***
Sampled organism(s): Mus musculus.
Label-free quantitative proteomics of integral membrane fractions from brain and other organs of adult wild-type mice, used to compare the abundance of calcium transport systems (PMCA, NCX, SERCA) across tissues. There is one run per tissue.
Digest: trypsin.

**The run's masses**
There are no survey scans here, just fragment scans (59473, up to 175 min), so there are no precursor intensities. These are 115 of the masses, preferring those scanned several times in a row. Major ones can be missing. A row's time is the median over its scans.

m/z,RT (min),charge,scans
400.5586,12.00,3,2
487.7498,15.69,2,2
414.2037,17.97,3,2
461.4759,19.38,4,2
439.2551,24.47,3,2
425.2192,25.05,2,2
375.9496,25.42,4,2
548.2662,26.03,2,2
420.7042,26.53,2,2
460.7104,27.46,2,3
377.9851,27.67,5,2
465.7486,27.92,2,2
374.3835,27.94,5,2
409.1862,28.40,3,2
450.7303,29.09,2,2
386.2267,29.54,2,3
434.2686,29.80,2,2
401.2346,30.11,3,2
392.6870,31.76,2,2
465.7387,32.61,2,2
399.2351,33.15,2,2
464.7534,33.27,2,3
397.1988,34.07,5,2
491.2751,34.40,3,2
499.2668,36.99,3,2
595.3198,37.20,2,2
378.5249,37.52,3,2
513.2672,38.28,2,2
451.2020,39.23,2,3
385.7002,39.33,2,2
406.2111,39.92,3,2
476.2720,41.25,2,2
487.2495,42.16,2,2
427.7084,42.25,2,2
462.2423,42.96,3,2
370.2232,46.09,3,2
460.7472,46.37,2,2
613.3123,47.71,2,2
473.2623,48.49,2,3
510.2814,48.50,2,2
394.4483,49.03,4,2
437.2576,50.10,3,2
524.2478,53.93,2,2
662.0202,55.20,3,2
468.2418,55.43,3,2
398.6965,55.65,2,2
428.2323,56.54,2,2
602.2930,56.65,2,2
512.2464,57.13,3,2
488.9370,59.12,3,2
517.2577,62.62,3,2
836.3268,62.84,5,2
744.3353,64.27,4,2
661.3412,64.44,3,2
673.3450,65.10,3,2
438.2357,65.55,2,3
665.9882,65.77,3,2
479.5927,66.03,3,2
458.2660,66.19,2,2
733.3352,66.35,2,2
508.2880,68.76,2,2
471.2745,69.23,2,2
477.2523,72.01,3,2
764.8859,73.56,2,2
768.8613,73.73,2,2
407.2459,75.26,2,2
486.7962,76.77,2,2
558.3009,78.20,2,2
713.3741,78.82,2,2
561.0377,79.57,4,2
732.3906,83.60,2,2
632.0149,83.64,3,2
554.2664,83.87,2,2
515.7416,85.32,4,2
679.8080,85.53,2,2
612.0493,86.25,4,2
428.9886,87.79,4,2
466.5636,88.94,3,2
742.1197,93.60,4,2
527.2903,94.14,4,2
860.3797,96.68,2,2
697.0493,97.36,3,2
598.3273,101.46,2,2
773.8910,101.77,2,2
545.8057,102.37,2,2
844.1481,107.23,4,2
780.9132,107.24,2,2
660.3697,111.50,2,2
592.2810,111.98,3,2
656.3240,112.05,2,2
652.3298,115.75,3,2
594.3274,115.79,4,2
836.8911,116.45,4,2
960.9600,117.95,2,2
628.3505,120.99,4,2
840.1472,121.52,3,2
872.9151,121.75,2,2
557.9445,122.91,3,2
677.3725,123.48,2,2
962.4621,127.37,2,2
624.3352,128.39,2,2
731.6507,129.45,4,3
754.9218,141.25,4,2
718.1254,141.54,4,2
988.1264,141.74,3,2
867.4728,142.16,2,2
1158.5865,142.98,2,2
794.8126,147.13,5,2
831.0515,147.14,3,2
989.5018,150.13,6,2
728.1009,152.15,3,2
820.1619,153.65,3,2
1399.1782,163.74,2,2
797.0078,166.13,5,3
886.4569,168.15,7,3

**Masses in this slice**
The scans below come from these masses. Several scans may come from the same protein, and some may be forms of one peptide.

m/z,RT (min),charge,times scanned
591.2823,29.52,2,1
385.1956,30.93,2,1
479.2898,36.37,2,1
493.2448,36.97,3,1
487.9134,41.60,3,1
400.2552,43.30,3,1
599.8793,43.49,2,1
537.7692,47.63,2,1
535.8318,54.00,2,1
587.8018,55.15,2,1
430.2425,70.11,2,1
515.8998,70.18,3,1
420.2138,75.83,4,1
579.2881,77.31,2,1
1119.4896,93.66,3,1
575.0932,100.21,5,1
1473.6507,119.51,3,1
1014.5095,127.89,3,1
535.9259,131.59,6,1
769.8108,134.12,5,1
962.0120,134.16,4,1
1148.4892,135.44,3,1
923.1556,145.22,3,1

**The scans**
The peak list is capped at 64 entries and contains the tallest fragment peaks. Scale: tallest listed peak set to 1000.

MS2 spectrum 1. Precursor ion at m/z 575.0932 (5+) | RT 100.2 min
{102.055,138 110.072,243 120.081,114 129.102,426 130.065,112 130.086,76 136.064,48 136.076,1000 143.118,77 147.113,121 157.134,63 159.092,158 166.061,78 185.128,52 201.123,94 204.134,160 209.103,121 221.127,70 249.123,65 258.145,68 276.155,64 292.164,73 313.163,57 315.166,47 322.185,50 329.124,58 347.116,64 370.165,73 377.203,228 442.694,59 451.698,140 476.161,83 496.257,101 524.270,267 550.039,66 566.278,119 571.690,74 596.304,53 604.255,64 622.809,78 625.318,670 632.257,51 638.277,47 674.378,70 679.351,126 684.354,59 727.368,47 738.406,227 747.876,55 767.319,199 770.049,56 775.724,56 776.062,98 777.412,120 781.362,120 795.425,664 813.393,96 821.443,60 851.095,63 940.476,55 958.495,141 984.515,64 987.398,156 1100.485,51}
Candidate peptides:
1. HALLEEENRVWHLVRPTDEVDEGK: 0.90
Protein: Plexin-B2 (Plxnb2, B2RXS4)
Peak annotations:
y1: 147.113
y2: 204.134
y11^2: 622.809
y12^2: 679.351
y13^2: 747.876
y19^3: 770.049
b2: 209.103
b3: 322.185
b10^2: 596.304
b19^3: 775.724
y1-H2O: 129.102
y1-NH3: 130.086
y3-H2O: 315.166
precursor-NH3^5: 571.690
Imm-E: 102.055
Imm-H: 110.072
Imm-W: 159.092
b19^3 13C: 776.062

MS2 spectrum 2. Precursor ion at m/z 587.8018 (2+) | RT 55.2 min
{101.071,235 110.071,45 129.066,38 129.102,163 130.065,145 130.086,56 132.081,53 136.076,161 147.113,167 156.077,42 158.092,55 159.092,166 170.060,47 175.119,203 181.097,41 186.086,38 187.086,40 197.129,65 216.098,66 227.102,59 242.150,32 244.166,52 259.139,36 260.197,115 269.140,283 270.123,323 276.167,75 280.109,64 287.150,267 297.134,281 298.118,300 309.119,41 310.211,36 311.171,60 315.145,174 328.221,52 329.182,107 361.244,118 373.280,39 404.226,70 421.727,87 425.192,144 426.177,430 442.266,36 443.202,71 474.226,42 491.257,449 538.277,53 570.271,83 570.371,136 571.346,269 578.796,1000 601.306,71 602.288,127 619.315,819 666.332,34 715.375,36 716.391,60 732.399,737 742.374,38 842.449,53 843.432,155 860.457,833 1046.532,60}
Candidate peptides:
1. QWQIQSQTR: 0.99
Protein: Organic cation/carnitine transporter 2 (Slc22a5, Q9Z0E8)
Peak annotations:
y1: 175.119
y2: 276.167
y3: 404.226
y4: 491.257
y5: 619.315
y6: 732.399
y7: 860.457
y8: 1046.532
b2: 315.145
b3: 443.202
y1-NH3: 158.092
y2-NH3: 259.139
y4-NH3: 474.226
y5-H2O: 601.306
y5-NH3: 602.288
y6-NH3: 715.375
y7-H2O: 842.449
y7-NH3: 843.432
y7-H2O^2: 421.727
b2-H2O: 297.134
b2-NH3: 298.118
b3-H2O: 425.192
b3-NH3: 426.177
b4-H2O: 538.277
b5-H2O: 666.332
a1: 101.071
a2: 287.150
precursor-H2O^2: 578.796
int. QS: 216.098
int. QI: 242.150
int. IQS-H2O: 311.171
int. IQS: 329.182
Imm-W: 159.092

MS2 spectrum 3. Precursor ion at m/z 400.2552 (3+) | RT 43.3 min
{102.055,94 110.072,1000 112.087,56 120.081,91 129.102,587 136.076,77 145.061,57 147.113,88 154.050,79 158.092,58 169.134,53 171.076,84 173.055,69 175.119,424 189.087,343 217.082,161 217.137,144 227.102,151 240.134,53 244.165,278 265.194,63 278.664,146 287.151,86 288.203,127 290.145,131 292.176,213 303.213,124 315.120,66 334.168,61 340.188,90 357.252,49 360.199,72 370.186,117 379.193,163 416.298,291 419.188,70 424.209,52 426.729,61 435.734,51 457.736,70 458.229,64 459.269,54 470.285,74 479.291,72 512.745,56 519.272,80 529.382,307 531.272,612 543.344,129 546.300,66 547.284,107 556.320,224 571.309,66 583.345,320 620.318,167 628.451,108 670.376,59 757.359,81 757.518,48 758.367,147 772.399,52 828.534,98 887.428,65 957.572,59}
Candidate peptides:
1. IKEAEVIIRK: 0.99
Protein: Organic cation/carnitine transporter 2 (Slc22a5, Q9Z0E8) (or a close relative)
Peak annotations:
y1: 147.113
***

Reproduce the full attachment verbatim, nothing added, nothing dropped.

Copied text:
Sampled organism(s): Mus musculus.
Label-free quantitative proteomics of integral membrane fractions from brain and other organs of adult wild-type mice, used to compare the abundance of calcium transport systems (PMCA, NCX, SERCA) across tissues. There is one run per tissue.
Digest: trypsin.

**The run's masses**
There are no survey scans here, just fragment scans (59473, up to 175 min), so there are no precursor intensities. These are 115 of the masses, preferring those scanned several times in a row. Major ones can be missing. A row's time is the median over its scans.

m/z,RT (min),charge,scans
400.5586,12.00,3,2
487.7498,15.69,2,2
414.2037,17.97,3,2
461.4759,19.38,4,2
439.2551,24.47,3,2
425.2192,25.05,2,2
375.9496,25.42,4,2
548.2662,26.03,2,2
420.7042,26.53,2,2
460.7104,27.46,2,3
377.9851,27.67,5,2
465.7486,27.92,2,2
374.3835,27.94,5,2
409.1862,28.40,3,2
450.7303,29.09,2,2
386.2267,29.54,2,3
434.2686,29.80,2,2
401.2346,30.11,3,2
392.6870,31.76,2,2
465.7387,32.61,2,2
399.2351,33.15,2,2
464.7534,33.27,2,3
397.1988,34.07,5,2
491.2751,34.40,3,2
499.2668,36.99,3,2
595.3198,37.20,2,2
378.5249,37.52,3,2
513.2672,38.28,2,2
451.2020,39.23,2,3
385.7002,39.33,2,2
406.2111,39.92,3,2
476.2720,41.25,2,2
487.2495,42.16,2,2
427.7084,42.25,2,2
462.2423,42.96,3,2
370.2232,46.09,3,2
460.7472,46.37,2,2
613.3123,47.71,2,2
473.2623,48.49,2,3
510.2814,48.50,2,2
394.4483,49.03,4,2
437.2576,50.10,3,2
524.2478,53.93,2,2
662.0202,55.20,3,2
468.2418,55.43,3,2
398.6965,55.65,2,2
428.2323,56.54,2,2
602.2930,56.65,2,2
512.2464,57.13,3,2
488.9370,59.12,3,2
517.2577,62.62,3,2
836.3268,62.84,5,2
744.3353,64.27,4,2
661.3412,64.44,3,2
673.3450,65.10,3,2
438.2357,65.55,2,3
665.9882,65.77,3,2
479.5927,66.03,3,2
458.2660,66.19,2,2
733.3352,66.35,2,2
508.2880,68.76,2,2
471.2745,69.23,2,2
477.2523,72.01,3,2
764.8859,73.56,2,2
768.8613,73.73,2,2
407.2459,75.26,2,2
486.7962,76.77,2,2
558.3009,78.20,2,2
713.3741,78.82,2,2
561.0377,79.57,4,2
732.3906,83.60,2,2
632.0149,83.64,3,2
554.2664,83.87,2,2
515.7416,85.32,4,2
679.8080,85.53,2,2
612.0493,86.25,4,2
428.9886,87.79,4,2
466.5636,88.94,3,2
742.1197,93.60,4,2
527.2903,94.14,4,2
860.3797,96.68,2,2
697.0493,97.36,3,2
598.3273,101.46,2,2
773.8910,101.77,2,2
545.8057,102.37,2,2
844.1481,107.23,4,2
780.9132,107.24,2,2
660.3697,111.50,2,2
592.2810,111.98,3,2
656.3240,112.05,2,2
652.3298,115.75,3,2
594.3274,115.79,4,2
836.8911,116.45,4,2
960.9600,117.95,2,2
628.3505,120.99,4,2
840.1472,121.52,3,2
872.9151,121.75,2,2
557.9445,122.91,3,2
677.3725,123.48,2,2
962.4621,127.37,2,2
624.3352,128.39,2,2
731.6507,129.45,4,3
754.9218,141.25,4,2
718.1254,141.54,4,2
988.1264,141.74,3,2
867.4728,142.16,2,2
1158.5865,142.98,2,2
794.8126,147.13,5,2
831.0515,147.14,3,2
989.5018,150.13,6,2
728.1009,152.15,3,2
820.1619,153.65,3,2
1399.1782,163.74,2,2
797.0078,166.13,5,3
886.4569,168.15,7,3

**Masses in this slice**
The scans below come from these masses. Several scans may come from the same protein, and some may be forms of one peptide.

m/z,RT (min),charge,times scanned
591.2823,29.52,2,1
385.1956,30.93,2,1
479.2898,36.37,2,1
493.2448,36.97,3,1
487.9134,41.60,3,1
400.2552,43.30,3,1
599.8793,43.49,2,1
537.7692,47.63,2,1
535.8318,54.00,2,1
587.8018,55.15,2,1
430.2425,70.11,2,1
515.8998,70.18,3,1
420.2138,75.83,4,1
579.2881,77.31,2,1
1119.4896,93.66,3,1
575.0932,100.21,5,1
1473.6507,119.51,3,1
1014.5095,127.89,3,1
535.9259,131.59,6,1
769.8108,134.12,5,1
962.0120,134.16,4,1
1148.4892,135.44,3,1
923.1556,145.22,3,1

**The scans**
The peak list is capped at 64 entries and contains the tallest fragment peaks. Scale: tallest listed peak set to 1000.

MS2 spectrum 1. Precursor ion at m/z 575.0932 (5+) | RT 100.2 min
{102.055,138 110.072,243 120.081,114 129.102,426 130.065,112 130.086,76 136.064,48 136.076,1000 143.118,77 147.113,121 157.134,63 159.092,158 166.061,78 185.128,52 201.123,94 204.134,160 209.103,121 221.127,70 249.123,65 258.145,68 276.155,64 292.164,73 313.163,57 315.166,47 322.185,50 329.124,58 347.116,64 370.165,73 377.203,228 442.694,59 451.698,140 476.161,83 496.257,101 524.270,267 550.039,66 566.278,119 571.690,74 596.304,53 604.255,64 622.809,78 625.318,670 632.257,51 638.277,47 674.378,70 679.351,126 684.354,59 727.368,47 738.406,227 747.876,55 767.319,199 770.049,56 775.724,56 776.062,98 777.412,120 781.362,120 795.425,664 813.393,96 821.443,60 851.095,63 940.476,55 958.495,141 984.515,64 987.398,156 1100.485,51}
Candidate peptides:
1. HALLEEENRVWHLVRPTDEVDEGK: 0.90
Protein: Plexin-B2 (Plxnb2, B2RXS4)
Peak annotations:
y1: 147.113
y2: 204.134
y11^2: 622.809
y12^2: 679.351
y13^2: 747.876
y19^3: 770.049
b2: 209.103
b3: 322.185
b10^2: 596.304
b19^3: 775.724
y1-H2O: 129.102
y1-NH3: 130.086
y3-H2O: 315.166
precursor-NH3^5: 571.690
Imm-E: 102.055
Imm-H: 110.072
Imm-W: 159.092
b19^3 13C: 776.062

MS2 spectrum 2. Precursor ion at m/z 587.8018 (2+) | RT 55.2 min
{101.071,235 110.071,45 129.066,38 129.102,163 130.065,145 130.086,56 132.081,53 136.076,161 147.113,167 156.077,42 158.092,55 159.092,166 170.060,47 175.119,203 181.097,41 186.086,38 187.086,40 197.129,65 216.098,66 227.102,59 242.150,32 244.166,52 259.139,36 260.197,115 269.140,283 270.123,323 276.167,75 280.109,64 287.150,267 297.134,281 298.118,300 309.119,41 310.211,36 311.171,60 315.145,174 328.221,52 329.182,107 361.244,118 373.280,39 404.226,70 421.727,87 425.192,144 426.177,430 442.266,36 443.202,71 474.226,42 491.257,449 538.277,53 570.271,83 570.371,136 571.346,269 578.796,1000 601.306,71 602.288,127 619.315,819 666.332,34 715.375,36 716.391,60 732.399,737 742.374,38 842.449,53 843.432,155 860.457,833 1046.532,60}
Candidate peptides:
1. QWQIQSQTR: 0.99
Protein: Organic cation/carnitine transporter 2 (Slc22a5, Q9Z0E8)
Peak annotations:
y1: 175.119
y2: 276.167
y3: 404.226
y4: 491.257
y5: 619.315
y6: 732.399
y7: 860.457
y8: 1046.532
b2: 315.145
b3: 443.202
y1-NH3: 158.092
y2-NH3: 259.139
y4-NH3: 474.226
y5-H2O: 601.306
y5-NH3: 602.288
y6-NH3: 715.375
y7-H2O: 842.449
y7-NH3: 843.432
y7-H2O^2: 421.727
b2-H2O: 297.134
b2-NH3: 298.118
b3-H2O: 425.192
b3-NH3: 426.177
b4-H2O: 538.277
b5-H2O: 666.332
a1: 101.071
a2: 287.150
precursor-H2O^2: 578.796
int. QS: 216.098
int. QI: 242.150
int. IQS-H2O: 311.171
int. IQS: 329.182
Imm-W: 159.092

MS2 spectrum 3. Precursor ion at m/z 400.2552 (3+) | RT 43.3 min
{102.055,94 110.072,1000 112.087,56 120.081,91 129.102,587 136.076,77 145.061,57 147.113,88 154.050,79 158.092,58 169.134,53 171.076,84 173.055,69 175.119,424 189.087,343 217.082,161 217.137,144 227.102,151 240.134,53 244.165,278 265.194,63 278.664,146 287.151,86 288.203,127 290.145,131 292.176,213 303.213,124 315.120,66 334.168,61 340.188,90 357.252,49 360.199,72 370.186,117 379.193,163 416.298,291 419.188,70 424.209,52 426.729,61 435.734,51 457.736,70 458.229,64 459.269,54 470.285,74 479.291,72 512.745,56 519.272,80 529.382,307 531.272,612 543.344,129 546.300,66 547.284,107 556.320,224 571.309,66 583.345,320 620.318,167 628.451,108 670.376,59 757.359,81 757.518,48 758.367,147 772.399,52 828.534,98 887.428,65 957.572,59}
Candidate peptides:
1. IKEAEVIIRK: 0.99
Protein: Organic cation/carnitine transporter 2 (Slc22a5, Q9Z0E8) (or a close relative)
Peak annotations:
y1: 147.113